Why Wal-Mart is cutting office jobs, but sparing stores

Many iconic retail chains are cutting back these days. But one year after raising the wages of its retail staff, Wal-Mart is instead cutting back at the corporate level.

REUTERS/Mike Blake
Job postings are shown outside a new Walmart Super Center as the company opens its first store in Compton, California, on January 10, 2017.

Even the world’s largest retailer can’t avoid the challenges facing brick-and-mortar stores. Wal-Mart will soon cut hundreds of jobs from its Bentonville, Ark., headquarters and its regional offices, as The Wall Street Journal first reported this week.

The announcement comes amid a downturn for some traditional retail stores. Macy’s and Sears are cutting back, as The Christian Science Monitor reported last week, as more consumers shop online or at discount-rack stores, although some segments, like fast fashion, have bucked the trend. Wal-Mart, which predicts flat earnings growth for its next fiscal year, is also feeling the pinch. “We are always looking for ways to operate more efficiently and effectively,” spokesman Greg Hitt told Fortune, although he did not confirm job cuts.

But unlike other troubled chains, which have closed stores and laid off retail staff, Wal-Mart is cutting costs at the corporate level. Meanwhile, it’s continuing an expensive – and controversial – effort to improve its stores by paying workers more.

For years, labor groups criticized Wal-Mart for its treatment of retail staff, including its wages and a lack of unions. A 2011 study from the University of California, Berkeley found that its employees earned an estimated 12.4 percent less than retail workers as a whole, and 14.5 percent less than workers in large retail in general.

Last year, the chain announced a "two-year, $2.7 billion investment in workers," in which all employees hired before January 1st, 2016 would receive at least $10 per hour; new hires' wages would start at $9 per hour, but increase to $10 after they complete a training program.

Amid rising concerns about inequality and low minimum wages, this pay hike at the world’s largest retailer sparked debate. Some saw the wage hikes as a smart business decision that better motivated workers and reversed years of customer complaints about poor service.

But others saw the wage increase as trouble for Wal-Mart’s bottom line, and dismissed some arguments in favor of it – such as the idea that better-paid employees would spend more in-store, helping to offset the losses of paying higher wages.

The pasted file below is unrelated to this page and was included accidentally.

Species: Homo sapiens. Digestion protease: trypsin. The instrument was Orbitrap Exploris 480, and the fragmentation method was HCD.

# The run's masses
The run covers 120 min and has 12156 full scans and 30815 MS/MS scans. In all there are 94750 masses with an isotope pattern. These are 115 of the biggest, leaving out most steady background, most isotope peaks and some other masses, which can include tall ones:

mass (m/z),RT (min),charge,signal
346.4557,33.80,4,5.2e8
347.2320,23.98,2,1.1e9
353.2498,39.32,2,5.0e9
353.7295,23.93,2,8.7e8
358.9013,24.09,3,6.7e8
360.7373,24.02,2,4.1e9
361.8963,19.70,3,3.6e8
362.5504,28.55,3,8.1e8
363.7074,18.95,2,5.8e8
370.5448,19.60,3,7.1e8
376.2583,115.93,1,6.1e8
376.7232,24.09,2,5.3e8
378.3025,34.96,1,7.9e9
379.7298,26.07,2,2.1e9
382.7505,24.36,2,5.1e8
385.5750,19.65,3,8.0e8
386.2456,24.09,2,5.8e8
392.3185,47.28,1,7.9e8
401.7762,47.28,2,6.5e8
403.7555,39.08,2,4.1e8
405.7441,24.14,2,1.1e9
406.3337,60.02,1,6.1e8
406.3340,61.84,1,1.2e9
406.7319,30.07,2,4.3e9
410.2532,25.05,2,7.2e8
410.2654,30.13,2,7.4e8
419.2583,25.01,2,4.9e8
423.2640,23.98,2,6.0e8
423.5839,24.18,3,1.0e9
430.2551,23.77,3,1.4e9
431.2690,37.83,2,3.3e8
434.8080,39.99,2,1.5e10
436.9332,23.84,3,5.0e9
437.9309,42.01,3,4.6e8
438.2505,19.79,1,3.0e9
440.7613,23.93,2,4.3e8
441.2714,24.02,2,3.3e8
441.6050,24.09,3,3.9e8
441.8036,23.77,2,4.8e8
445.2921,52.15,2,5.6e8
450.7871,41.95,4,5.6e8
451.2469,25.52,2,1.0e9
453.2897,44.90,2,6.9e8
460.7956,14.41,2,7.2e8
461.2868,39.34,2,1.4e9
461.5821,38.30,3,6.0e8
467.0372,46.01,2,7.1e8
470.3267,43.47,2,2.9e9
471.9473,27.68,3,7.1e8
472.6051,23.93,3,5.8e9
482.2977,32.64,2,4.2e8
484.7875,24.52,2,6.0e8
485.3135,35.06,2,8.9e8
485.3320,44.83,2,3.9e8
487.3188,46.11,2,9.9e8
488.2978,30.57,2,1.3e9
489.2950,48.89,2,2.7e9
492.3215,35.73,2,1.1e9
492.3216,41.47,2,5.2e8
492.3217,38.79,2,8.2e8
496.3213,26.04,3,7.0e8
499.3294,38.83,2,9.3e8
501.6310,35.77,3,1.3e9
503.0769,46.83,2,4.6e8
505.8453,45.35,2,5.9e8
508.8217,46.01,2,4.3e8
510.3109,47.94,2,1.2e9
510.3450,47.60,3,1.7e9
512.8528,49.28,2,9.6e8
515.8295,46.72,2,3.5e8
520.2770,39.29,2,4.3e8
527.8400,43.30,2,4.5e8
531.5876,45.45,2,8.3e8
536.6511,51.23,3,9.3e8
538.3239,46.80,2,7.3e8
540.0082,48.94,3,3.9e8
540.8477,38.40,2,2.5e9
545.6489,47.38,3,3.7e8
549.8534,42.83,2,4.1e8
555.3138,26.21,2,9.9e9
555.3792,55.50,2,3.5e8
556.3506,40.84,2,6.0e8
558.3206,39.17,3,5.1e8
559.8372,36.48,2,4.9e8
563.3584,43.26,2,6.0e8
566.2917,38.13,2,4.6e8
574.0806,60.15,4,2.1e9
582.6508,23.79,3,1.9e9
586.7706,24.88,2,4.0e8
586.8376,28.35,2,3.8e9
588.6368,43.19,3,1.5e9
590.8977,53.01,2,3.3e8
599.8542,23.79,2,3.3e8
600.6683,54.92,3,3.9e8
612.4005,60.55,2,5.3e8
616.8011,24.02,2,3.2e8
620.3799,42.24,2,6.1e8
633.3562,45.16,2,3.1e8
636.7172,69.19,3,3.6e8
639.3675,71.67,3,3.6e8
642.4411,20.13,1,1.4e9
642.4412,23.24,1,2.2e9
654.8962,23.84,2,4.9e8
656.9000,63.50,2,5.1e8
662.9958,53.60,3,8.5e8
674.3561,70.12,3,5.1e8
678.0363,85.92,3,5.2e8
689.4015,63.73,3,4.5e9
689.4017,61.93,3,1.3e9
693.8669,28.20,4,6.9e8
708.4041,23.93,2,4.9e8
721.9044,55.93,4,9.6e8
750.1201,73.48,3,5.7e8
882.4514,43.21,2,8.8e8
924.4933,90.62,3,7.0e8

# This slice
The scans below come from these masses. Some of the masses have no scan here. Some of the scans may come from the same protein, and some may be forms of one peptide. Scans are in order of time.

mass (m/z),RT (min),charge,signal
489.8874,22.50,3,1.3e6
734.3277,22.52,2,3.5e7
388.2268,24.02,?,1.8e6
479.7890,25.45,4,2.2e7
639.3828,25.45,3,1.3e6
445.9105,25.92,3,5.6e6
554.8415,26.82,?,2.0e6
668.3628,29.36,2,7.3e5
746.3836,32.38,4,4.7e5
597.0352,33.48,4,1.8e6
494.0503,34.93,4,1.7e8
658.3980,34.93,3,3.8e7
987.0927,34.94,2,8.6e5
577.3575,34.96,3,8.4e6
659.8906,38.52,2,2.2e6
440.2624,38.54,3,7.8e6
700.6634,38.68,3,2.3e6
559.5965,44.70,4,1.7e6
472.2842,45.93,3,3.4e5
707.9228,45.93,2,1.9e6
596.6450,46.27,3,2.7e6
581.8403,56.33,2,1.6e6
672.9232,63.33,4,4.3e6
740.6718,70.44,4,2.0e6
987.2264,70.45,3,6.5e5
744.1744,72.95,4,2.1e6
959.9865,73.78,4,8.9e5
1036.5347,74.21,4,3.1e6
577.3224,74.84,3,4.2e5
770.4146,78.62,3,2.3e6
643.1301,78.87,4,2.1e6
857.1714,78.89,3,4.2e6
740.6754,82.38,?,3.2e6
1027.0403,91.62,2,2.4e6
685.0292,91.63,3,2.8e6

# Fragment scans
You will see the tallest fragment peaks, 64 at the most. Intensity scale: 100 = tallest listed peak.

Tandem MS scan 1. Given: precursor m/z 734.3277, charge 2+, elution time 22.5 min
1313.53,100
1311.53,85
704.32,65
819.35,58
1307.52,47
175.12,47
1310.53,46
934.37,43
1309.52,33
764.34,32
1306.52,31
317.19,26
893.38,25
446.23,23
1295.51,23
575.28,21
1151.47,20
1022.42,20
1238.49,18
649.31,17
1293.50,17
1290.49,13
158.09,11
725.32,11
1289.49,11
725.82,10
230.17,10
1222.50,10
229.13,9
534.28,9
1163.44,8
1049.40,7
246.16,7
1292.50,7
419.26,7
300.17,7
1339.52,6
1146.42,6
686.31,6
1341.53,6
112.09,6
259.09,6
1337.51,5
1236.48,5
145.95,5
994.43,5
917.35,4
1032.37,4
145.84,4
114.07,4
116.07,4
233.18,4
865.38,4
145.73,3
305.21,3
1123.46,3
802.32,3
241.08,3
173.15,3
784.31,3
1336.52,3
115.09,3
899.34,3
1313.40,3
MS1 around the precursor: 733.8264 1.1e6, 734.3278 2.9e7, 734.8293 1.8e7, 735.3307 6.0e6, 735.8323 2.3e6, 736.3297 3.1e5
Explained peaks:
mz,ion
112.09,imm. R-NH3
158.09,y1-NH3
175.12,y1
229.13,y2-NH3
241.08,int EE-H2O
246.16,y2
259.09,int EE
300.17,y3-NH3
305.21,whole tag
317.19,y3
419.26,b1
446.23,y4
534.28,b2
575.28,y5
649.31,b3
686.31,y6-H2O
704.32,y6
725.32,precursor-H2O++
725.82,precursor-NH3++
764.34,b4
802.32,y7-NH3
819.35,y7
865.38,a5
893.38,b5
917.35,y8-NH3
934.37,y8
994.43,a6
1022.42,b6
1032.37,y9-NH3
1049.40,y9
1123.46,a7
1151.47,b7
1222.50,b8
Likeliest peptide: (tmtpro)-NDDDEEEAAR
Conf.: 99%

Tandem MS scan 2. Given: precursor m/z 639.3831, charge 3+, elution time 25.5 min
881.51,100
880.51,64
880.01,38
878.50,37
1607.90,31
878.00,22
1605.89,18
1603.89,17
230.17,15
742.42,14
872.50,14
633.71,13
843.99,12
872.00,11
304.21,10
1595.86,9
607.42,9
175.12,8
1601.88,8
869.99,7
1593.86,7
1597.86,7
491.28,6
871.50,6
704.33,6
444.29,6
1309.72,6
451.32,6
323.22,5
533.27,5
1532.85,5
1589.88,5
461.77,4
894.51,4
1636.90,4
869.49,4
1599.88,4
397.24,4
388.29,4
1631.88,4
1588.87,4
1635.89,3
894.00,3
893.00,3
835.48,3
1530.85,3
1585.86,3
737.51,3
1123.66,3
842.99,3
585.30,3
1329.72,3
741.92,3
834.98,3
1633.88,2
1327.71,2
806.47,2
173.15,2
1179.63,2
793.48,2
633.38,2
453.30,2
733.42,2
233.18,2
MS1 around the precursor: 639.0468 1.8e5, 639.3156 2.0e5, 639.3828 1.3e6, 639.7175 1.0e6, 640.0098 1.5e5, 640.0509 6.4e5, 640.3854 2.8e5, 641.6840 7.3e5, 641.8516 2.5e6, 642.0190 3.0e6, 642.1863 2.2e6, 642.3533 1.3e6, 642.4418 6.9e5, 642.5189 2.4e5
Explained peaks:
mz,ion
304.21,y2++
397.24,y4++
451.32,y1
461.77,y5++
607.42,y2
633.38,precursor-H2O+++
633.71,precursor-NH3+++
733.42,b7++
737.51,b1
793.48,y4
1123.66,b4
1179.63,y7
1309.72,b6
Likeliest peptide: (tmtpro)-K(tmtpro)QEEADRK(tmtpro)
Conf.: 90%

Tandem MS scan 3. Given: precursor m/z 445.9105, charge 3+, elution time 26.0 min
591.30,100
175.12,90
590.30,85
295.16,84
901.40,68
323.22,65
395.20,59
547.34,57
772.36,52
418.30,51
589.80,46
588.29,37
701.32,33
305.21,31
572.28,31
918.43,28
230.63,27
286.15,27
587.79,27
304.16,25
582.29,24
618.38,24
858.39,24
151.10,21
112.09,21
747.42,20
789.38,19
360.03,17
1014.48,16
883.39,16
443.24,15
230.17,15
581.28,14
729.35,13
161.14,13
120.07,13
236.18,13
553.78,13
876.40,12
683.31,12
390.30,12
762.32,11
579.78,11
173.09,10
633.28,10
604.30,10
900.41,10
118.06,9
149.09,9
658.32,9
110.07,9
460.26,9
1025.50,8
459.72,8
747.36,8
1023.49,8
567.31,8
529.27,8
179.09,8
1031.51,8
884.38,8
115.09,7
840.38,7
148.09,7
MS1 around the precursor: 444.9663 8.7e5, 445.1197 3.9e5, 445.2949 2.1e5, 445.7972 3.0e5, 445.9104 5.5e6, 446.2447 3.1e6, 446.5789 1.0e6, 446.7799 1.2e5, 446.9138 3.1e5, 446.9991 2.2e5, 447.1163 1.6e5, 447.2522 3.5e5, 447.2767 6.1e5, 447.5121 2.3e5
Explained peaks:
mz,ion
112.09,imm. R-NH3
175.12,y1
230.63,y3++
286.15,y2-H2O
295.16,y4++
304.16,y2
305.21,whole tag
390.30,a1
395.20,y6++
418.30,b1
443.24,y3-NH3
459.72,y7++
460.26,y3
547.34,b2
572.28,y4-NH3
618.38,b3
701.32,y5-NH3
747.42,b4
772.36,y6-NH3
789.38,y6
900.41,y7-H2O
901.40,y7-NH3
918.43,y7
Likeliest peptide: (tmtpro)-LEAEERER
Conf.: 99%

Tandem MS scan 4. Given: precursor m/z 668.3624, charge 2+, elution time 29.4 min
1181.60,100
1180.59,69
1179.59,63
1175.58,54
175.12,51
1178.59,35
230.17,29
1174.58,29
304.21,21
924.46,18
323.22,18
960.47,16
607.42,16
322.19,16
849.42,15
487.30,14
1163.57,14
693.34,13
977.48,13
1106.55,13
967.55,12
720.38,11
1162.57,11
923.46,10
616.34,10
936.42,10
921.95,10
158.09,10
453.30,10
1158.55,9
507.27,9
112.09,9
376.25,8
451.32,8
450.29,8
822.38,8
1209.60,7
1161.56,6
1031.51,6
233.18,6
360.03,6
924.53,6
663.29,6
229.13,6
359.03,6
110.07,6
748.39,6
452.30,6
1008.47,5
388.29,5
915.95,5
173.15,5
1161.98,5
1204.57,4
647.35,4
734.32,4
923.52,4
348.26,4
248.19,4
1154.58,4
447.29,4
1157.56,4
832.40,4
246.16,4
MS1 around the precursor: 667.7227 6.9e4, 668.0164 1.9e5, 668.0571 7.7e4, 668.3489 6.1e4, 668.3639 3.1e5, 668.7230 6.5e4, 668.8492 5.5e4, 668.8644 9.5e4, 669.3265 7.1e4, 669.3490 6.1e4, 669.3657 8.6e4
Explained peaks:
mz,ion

Other critics argued the wage hike didn't go far enough, as the Monitor reported in 2015:

But advocates for low-wage workers, while supporting the wage boost, say the pay increases will have minimal effect on workers' lives without a full workweek.

Companies like Wal-Mart have turned the scheduling of part-time workers into a science, says Tsedeye Gebreselassie, senior staff attorney with the National Employment Law Project. Computer programs used by Wal-Mart and other large retail outlets piece together employee schedules and are frequently programmed to keep employees' hours below the threshold where benefits kick in, she says.

“These are super-sophisticated programs that work in real time calculating to the minute based on customer traffic, calling people in to work and sending them home accordingly,” she says. “Working there makes it nearly impossible to plan a stable budget, have another job, or go to schools.”

This week's job-cutting news comes as the latest of several Wal-Mart cost-cutting measures which have left white-collar employees in Bentonville uneasy. In September, the company announced it would cut 7,000 back-office positions; last October, it eliminated 450 positions at headquarters, a move it said would make Wal-Mart more "nimble."

But unlike their counterparts at Sears or Macy’s, the sales associates at your local Wal-Mart are probably breathing a sigh of relief.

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